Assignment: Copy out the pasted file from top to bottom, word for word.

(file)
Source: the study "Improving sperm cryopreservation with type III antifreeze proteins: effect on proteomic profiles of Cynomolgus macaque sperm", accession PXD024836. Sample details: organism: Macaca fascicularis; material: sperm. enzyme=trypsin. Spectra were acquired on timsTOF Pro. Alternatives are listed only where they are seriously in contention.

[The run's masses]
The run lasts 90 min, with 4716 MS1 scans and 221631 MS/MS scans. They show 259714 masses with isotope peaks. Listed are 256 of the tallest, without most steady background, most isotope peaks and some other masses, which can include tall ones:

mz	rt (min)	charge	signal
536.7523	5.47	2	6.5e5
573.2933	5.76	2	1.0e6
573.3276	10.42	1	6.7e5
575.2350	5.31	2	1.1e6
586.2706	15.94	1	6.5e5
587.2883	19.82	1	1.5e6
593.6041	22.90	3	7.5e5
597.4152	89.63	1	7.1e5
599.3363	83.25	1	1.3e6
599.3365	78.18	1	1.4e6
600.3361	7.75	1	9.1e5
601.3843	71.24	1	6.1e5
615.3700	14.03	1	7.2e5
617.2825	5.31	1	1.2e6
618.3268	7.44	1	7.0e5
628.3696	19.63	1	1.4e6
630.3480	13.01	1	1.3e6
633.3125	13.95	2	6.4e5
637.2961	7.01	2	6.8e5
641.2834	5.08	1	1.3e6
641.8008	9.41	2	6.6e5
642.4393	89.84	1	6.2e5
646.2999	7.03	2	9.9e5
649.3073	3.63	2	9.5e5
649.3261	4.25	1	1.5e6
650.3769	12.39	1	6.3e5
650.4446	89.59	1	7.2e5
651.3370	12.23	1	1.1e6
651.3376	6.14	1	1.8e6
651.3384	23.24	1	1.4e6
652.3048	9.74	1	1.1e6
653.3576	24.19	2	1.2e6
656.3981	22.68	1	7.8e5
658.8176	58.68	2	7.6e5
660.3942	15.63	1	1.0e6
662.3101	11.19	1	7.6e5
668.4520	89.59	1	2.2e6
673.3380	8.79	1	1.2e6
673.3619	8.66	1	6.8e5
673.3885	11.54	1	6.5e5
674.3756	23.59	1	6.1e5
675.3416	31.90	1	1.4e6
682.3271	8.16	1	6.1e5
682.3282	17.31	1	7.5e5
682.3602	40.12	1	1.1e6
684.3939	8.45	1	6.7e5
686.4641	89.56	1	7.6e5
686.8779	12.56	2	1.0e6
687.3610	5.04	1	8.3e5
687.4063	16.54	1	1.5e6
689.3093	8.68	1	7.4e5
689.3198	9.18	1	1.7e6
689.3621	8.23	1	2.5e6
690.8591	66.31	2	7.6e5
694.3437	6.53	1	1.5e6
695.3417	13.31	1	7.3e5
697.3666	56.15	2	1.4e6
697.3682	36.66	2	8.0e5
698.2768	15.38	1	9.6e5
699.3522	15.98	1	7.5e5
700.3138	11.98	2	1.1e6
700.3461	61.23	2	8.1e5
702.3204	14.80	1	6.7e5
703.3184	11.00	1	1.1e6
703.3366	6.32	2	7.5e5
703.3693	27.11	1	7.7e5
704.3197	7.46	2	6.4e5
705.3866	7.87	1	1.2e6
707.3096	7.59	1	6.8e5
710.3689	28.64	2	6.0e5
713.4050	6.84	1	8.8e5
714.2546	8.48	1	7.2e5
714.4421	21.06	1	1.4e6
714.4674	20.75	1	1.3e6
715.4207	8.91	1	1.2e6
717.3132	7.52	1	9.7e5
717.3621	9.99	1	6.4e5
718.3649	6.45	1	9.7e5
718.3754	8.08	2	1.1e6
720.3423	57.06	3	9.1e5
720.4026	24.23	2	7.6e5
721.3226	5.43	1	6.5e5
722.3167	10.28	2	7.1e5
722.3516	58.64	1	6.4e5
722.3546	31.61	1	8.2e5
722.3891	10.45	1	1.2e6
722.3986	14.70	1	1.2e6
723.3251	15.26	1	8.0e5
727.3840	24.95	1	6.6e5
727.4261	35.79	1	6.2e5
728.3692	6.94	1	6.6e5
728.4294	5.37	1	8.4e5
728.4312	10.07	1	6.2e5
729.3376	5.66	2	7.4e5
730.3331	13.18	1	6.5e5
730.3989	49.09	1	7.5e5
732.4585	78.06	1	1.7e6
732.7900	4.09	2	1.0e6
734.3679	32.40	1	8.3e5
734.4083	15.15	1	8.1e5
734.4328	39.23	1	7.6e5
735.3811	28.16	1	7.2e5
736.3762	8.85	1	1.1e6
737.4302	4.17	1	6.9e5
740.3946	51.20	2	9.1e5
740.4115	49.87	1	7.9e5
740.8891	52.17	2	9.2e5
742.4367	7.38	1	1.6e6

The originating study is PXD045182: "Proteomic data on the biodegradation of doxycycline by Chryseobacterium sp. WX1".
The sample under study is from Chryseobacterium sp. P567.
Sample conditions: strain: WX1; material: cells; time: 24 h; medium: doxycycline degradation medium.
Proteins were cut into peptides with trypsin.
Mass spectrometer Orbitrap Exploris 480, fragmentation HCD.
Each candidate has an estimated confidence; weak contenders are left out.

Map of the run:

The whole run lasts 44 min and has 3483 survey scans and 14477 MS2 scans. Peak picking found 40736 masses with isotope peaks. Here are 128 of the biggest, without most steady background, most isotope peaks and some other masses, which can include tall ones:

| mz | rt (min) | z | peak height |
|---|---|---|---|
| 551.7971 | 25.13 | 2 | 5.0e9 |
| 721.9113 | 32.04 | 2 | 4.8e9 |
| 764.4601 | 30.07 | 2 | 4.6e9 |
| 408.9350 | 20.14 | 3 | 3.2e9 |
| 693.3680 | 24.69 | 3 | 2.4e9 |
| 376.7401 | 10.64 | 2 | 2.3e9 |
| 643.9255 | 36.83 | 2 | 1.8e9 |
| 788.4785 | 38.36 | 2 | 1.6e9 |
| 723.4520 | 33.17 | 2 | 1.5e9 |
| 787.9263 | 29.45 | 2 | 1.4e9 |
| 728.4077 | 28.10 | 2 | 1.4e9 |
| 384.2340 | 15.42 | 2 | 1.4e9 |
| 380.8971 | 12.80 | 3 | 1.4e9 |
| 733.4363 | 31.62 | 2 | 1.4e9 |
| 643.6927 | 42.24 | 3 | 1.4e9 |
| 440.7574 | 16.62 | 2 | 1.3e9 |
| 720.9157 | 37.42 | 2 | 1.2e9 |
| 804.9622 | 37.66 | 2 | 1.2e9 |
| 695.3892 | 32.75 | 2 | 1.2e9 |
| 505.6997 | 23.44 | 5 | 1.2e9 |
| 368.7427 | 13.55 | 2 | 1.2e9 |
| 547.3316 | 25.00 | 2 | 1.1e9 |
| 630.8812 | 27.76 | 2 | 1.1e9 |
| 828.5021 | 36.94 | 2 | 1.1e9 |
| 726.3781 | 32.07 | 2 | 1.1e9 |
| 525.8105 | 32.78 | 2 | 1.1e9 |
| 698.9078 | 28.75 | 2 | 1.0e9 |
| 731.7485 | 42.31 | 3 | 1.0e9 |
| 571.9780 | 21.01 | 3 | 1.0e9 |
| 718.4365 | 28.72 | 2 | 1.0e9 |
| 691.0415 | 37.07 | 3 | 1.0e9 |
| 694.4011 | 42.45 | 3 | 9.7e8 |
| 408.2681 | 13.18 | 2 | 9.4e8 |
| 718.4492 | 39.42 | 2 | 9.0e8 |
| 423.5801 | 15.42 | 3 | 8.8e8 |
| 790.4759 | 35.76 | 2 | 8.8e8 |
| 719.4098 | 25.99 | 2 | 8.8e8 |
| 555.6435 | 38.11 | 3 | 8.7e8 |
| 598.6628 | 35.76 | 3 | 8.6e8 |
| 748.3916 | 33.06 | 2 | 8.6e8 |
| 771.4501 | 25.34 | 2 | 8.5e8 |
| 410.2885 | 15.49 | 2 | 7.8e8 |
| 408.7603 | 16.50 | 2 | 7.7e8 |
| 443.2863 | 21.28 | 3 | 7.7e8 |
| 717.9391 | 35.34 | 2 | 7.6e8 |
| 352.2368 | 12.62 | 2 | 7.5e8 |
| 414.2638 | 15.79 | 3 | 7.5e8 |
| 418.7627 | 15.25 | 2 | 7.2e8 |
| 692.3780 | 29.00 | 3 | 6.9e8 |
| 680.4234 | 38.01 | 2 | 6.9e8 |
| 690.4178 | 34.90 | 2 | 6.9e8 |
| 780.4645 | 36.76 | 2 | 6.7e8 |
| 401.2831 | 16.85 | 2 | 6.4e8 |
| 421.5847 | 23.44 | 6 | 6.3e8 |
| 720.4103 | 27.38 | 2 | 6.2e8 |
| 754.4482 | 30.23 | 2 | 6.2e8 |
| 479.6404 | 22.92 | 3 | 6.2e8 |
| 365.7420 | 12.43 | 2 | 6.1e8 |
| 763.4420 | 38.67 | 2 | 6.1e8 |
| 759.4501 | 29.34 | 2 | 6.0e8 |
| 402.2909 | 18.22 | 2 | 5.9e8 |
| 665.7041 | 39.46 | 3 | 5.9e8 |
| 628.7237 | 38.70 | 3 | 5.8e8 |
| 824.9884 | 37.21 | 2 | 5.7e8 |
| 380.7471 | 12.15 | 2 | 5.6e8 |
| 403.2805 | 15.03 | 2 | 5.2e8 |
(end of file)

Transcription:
Source: the study "Improving sperm cryopreservation with type III antifreeze proteins: effect on proteomic profiles of Cynomolgus macaque sperm", accession PXD024836. Sample details: organism: Macaca fascicularis; material: sperm. enzyme=trypsin. Spectra were acquired on timsTOF Pro. Alternatives are listed only where they are seriously in contention.

[The run's masses]
The run lasts 90 min, with 4716 MS1 scans and 221631 MS/MS scans. They show 259714 masses with isotope peaks. Listed are 256 of the tallest, without most steady background, most isotope peaks and some other masses, which can include tall ones:

mz	rt (min)	charge	signal
536.7523	5.47	2	6.5e5
573.2933	5.76	2	1.0e6
573.3276	10.42	1	6.7e5
575.2350	5.31	2	1.1e6
586.2706	15.94	1	6.5e5
587.2883	19.82	1	1.5e6
593.6041	22.90	3	7.5e5
597.4152	89.63	1	7.1e5
599.3363	83.25	1	1.3e6
599.3365	78.18	1	1.4e6
600.3361	7.75	1	9.1e5
601.3843	71.24	1	6.1e5
615.3700	14.03	1	7.2e5
617.2825	5.31	1	1.2e6
618.3268	7.44	1	7.0e5
628.3696	19.63	1	1.4e6
630.3480	13.01	1	1.3e6
633.3125	13.95	2	6.4e5
637.2961	7.01	2	6.8e5
641.2834	5.08	1	1.3e6
641.8008	9.41	2	6.6e5
642.4393	89.84	1	6.2e5
646.2999	7.03	2	9.9e5
649.3073	3.63	2	9.5e5
649.3261	4.25	1	1.5e6
650.3769	12.39	1	6.3e5
650.4446	89.59	1	7.2e5
651.3370	12.23	1	1.1e6
651.3376	6.14	1	1.8e6
651.3384	23.24	1	1.4e6
652.3048	9.74	1	1.1e6
653.3576	24.19	2	1.2e6
656.3981	22.68	1	7.8e5
658.8176	58.68	2	7.6e5
660.3942	15.63	1	1.0e6
662.3101	11.19	1	7.6e5
668.4520	89.59	1	2.2e6
673.3380	8.79	1	1.2e6
673.3619	8.66	1	6.8e5
673.3885	11.54	1	6.5e5
674.3756	23.59	1	6.1e5
675.3416	31.90	1	1.4e6
682.3271	8.16	1	6.1e5
682.3282	17.31	1	7.5e5
682.3602	40.12	1	1.1e6
684.3939	8.45	1	6.7e5
686.4641	89.56	1	7.6e5
686.8779	12.56	2	1.0e6
687.3610	5.04	1	8.3e5
687.4063	16.54	1	1.5e6
689.3093	8.68	1	7.4e5
689.3198	9.18	1	1.7e6
689.3621	8.23	1	2.5e6
690.8591	66.31	2	7.6e5
694.3437	6.53	1	1.5e6
695.3417	13.31	1	7.3e5
697.3666	56.15	2	1.4e6
697.3682	36.66	2	8.0e5
698.2768	15.38	1	9.6e5
699.3522	15.98	1	7.5e5
700.3138	11.98	2	1.1e6
700.3461	61.23	2	8.1e5
702.3204	14.80	1	6.7e5
703.3184	11.00	1	1.1e6
703.3366	6.32	2	7.5e5
703.3693	27.11	1	7.7e5
704.3197	7.46	2	6.4e5
705.3866	7.87	1	1.2e6
707.3096	7.59	1	6.8e5
710.3689	28.64	2	6.0e5
713.4050	6.84	1	8.8e5
714.2546	8.48	1	7.2e5
714.4421	21.06	1	1.4e6
714.4674	20.75	1	1.3e6
715.4207	8.91	1	1.2e6
717.3132	7.52	1	9.7e5
717.3621	9.99	1	6.4e5
718.3649	6.45	1	9.7e5
718.3754	8.08	2	1.1e6
720.3423	57.06	3	9.1e5
720.4026	24.23	2	7.6e5
721.3226	5.43	1	6.5e5
722.3167	10.28	2	7.1e5
722.3516	58.64	1	6.4e5
722.3546	31.61	1	8.2e5
722.3891	10.45	1	1.2e6
722.3986	14.70	1	1.2e6
723.3251	15.26	1	8.0e5
727.3840	24.95	1	6.6e5
727.4261	35.79	1	6.2e5
728.3692	6.94	1	6.6e5
728.4294	5.37	1	8.4e5
728.4312	10.07	1	6.2e5
729.3376	5.66	2	7.4e5
730.3331	13.18	1	6.5e5
730.3989	49.09	1	7.5e5
732.4585	78.06	1	1.7e6
732.7900	4.09	2	1.0e6
734.3679	32.40	1	8.3e5
734.4083	15.15	1	8.1e5
734.4328	39.23	1	7.6e5
735.3811	28.16	1	7.2e5
736.3762	8.85	1	1.1e6
737.4302	4.17	1	6.9e5
740.3946	51.20	2	9.1e5
740.4115	49.87	1	7.9e5
740.8891	52.17	2	9.2e5
742.4367	7.38	1	1.6e6

The originating study is PXD045182: "Proteomic data on the biodegradation of doxycycline by Chryseobacterium sp. WX1".
The sample under study is from Chryseobacterium sp. P567.
Sample conditions: strain: WX1; material: cells; time: 24 h; medium: doxycycline degradation medium.
Proteins were cut into peptides with trypsin.
Mass spectrometer Orbitrap Exploris 480, fragmentation HCD.
Each candidate has an estimated confidence; weak contenders are left out.

Map of the run:

The whole run lasts 44 min and has 3483 survey scans and 14477 MS2 scans. Peak picking found 40736 masses with isotope peaks. Here are 128 of the biggest, without most steady background, most isotope peaks and some other masses, which can include tall ones:

| mz | rt (min) | z | peak height |
|---|---|---|---|
| 551.7971 | 25.13 | 2 | 5.0e9 |
| 721.9113 | 32.04 | 2 | 4.8e9 |
| 764.4601 | 30.07 | 2 | 4.6e9 |
| 408.9350 | 20.14 | 3 | 3.2e9 |
| 693.3680 | 24.69 | 3 | 2.4e9 |
| 376.7401 | 10.64 | 2 | 2.3e9 |
| 643.9255 | 36.83 | 2 | 1.8e9 |
| 788.4785 | 38.36 | 2 | 1.6e9 |
| 723.4520 | 33.17 | 2 | 1.5e9 |
| 787.9263 | 29.45 | 2 | 1.4e9 |
| 728.4077 | 28.10 | 2 | 1.4e9 |
| 384.2340 | 15.42 | 2 | 1.4e9 |
| 380.8971 | 12.80 | 3 | 1.4e9 |
| 733.4363 | 31.62 | 2 | 1.4e9 |
| 643.6927 | 42.24 | 3 | 1.4e9 |
| 440.7574 | 16.62 | 2 | 1.3e9 |
| 720.9157 | 37.42 | 2 | 1.2e9 |
| 804.9622 | 37.66 | 2 | 1.2e9 |
| 695.3892 | 32.75 | 2 | 1.2e9 |
| 505.6997 | 23.44 | 5 | 1.2e9 |
| 368.7427 | 13.55 | 2 | 1.2e9 |
| 547.3316 | 25.00 | 2 | 1.1e9 |
| 630.8812 | 27.76 | 2 | 1.1e9 |
| 828.5021 | 36.94 | 2 | 1.1e9 |
| 726.3781 | 32.07 | 2 | 1.1e9 |
| 525.8105 | 32.78 | 2 | 1.1e9 |
| 698.9078 | 28.75 | 2 | 1.0e9 |
| 731.7485 | 42.31 | 3 | 1.0e9 |
| 571.9780 | 21.01 | 3 | 1.0e9 |
| 718.4365 | 28.72 | 2 | 1.0e9 |
| 691.0415 | 37.07 | 3 | 1.0e9 |
| 694.4011 | 42.45 | 3 | 9.7e8 |
| 408.2681 | 13.18 | 2 | 9.4e8 |
| 718.4492 | 39.42 | 2 | 9.0e8 |
| 423.5801 | 15.42 | 3 | 8.8e8 |
| 790.4759 | 35.76 | 2 | 8.8e8 |
| 719.4098 | 25.99 | 2 | 8.8e8 |
| 555.6435 | 38.11 | 3 | 8.7e8 |
| 598.6628 | 35.76 | 3 | 8.6e8 |
| 748.3916 | 33.06 | 2 | 8.6e8 |
| 771.4501 | 25.34 | 2 | 8.5e8 |
| 410.2885 | 15.49 | 2 | 7.8e8 |
| 408.7603 | 16.50 | 2 | 7.7e8 |
| 443.2863 | 21.28 | 3 | 7.7e8 |
| 717.9391 | 35.34 | 2 | 7.6e8 |
| 352.2368 | 12.62 | 2 | 7.5e8 |
| 414.2638 | 15.79 | 3 | 7.5e8 |
| 418.7627 | 15.25 | 2 | 7.2e8 |
| 692.3780 | 29.00 | 3 | 6.9e8 |
| 680.4234 | 38.01 | 2 | 6.9e8 |
| 690.4178 | 34.90 | 2 | 6.9e8 |
| 780.4645 | 36.76 | 2 | 6.7e8 |
| 401.2831 | 16.85 | 2 | 6.4e8 |
| 421.5847 | 23.44 | 6 | 6.3e8 |
| 720.4103 | 27.38 | 2 | 6.2e8 |
| 754.4482 | 30.23 | 2 | 6.2e8 |
| 479.6404 | 22.92 | 3 | 6.2e8 |
| 365.7420 | 12.43 | 2 | 6.1e8 |
| 763.4420 | 38.67 | 2 | 6.1e8 |
| 759.4501 | 29.34 | 2 | 6.0e8 |
| 402.2909 | 18.22 | 2 | 5.9e8 |
| 665.7041 | 39.46 | 3 | 5.9e8 |
| 628.7237 | 38.70 | 3 | 5.8e8 |
| 824.9884 | 37.21 | 2 | 5.7e8 |
| 380.7471 | 12.15 | 2 | 5.6e8 |
| 403.2805 | 15.03 | 2 | 5.2e8 |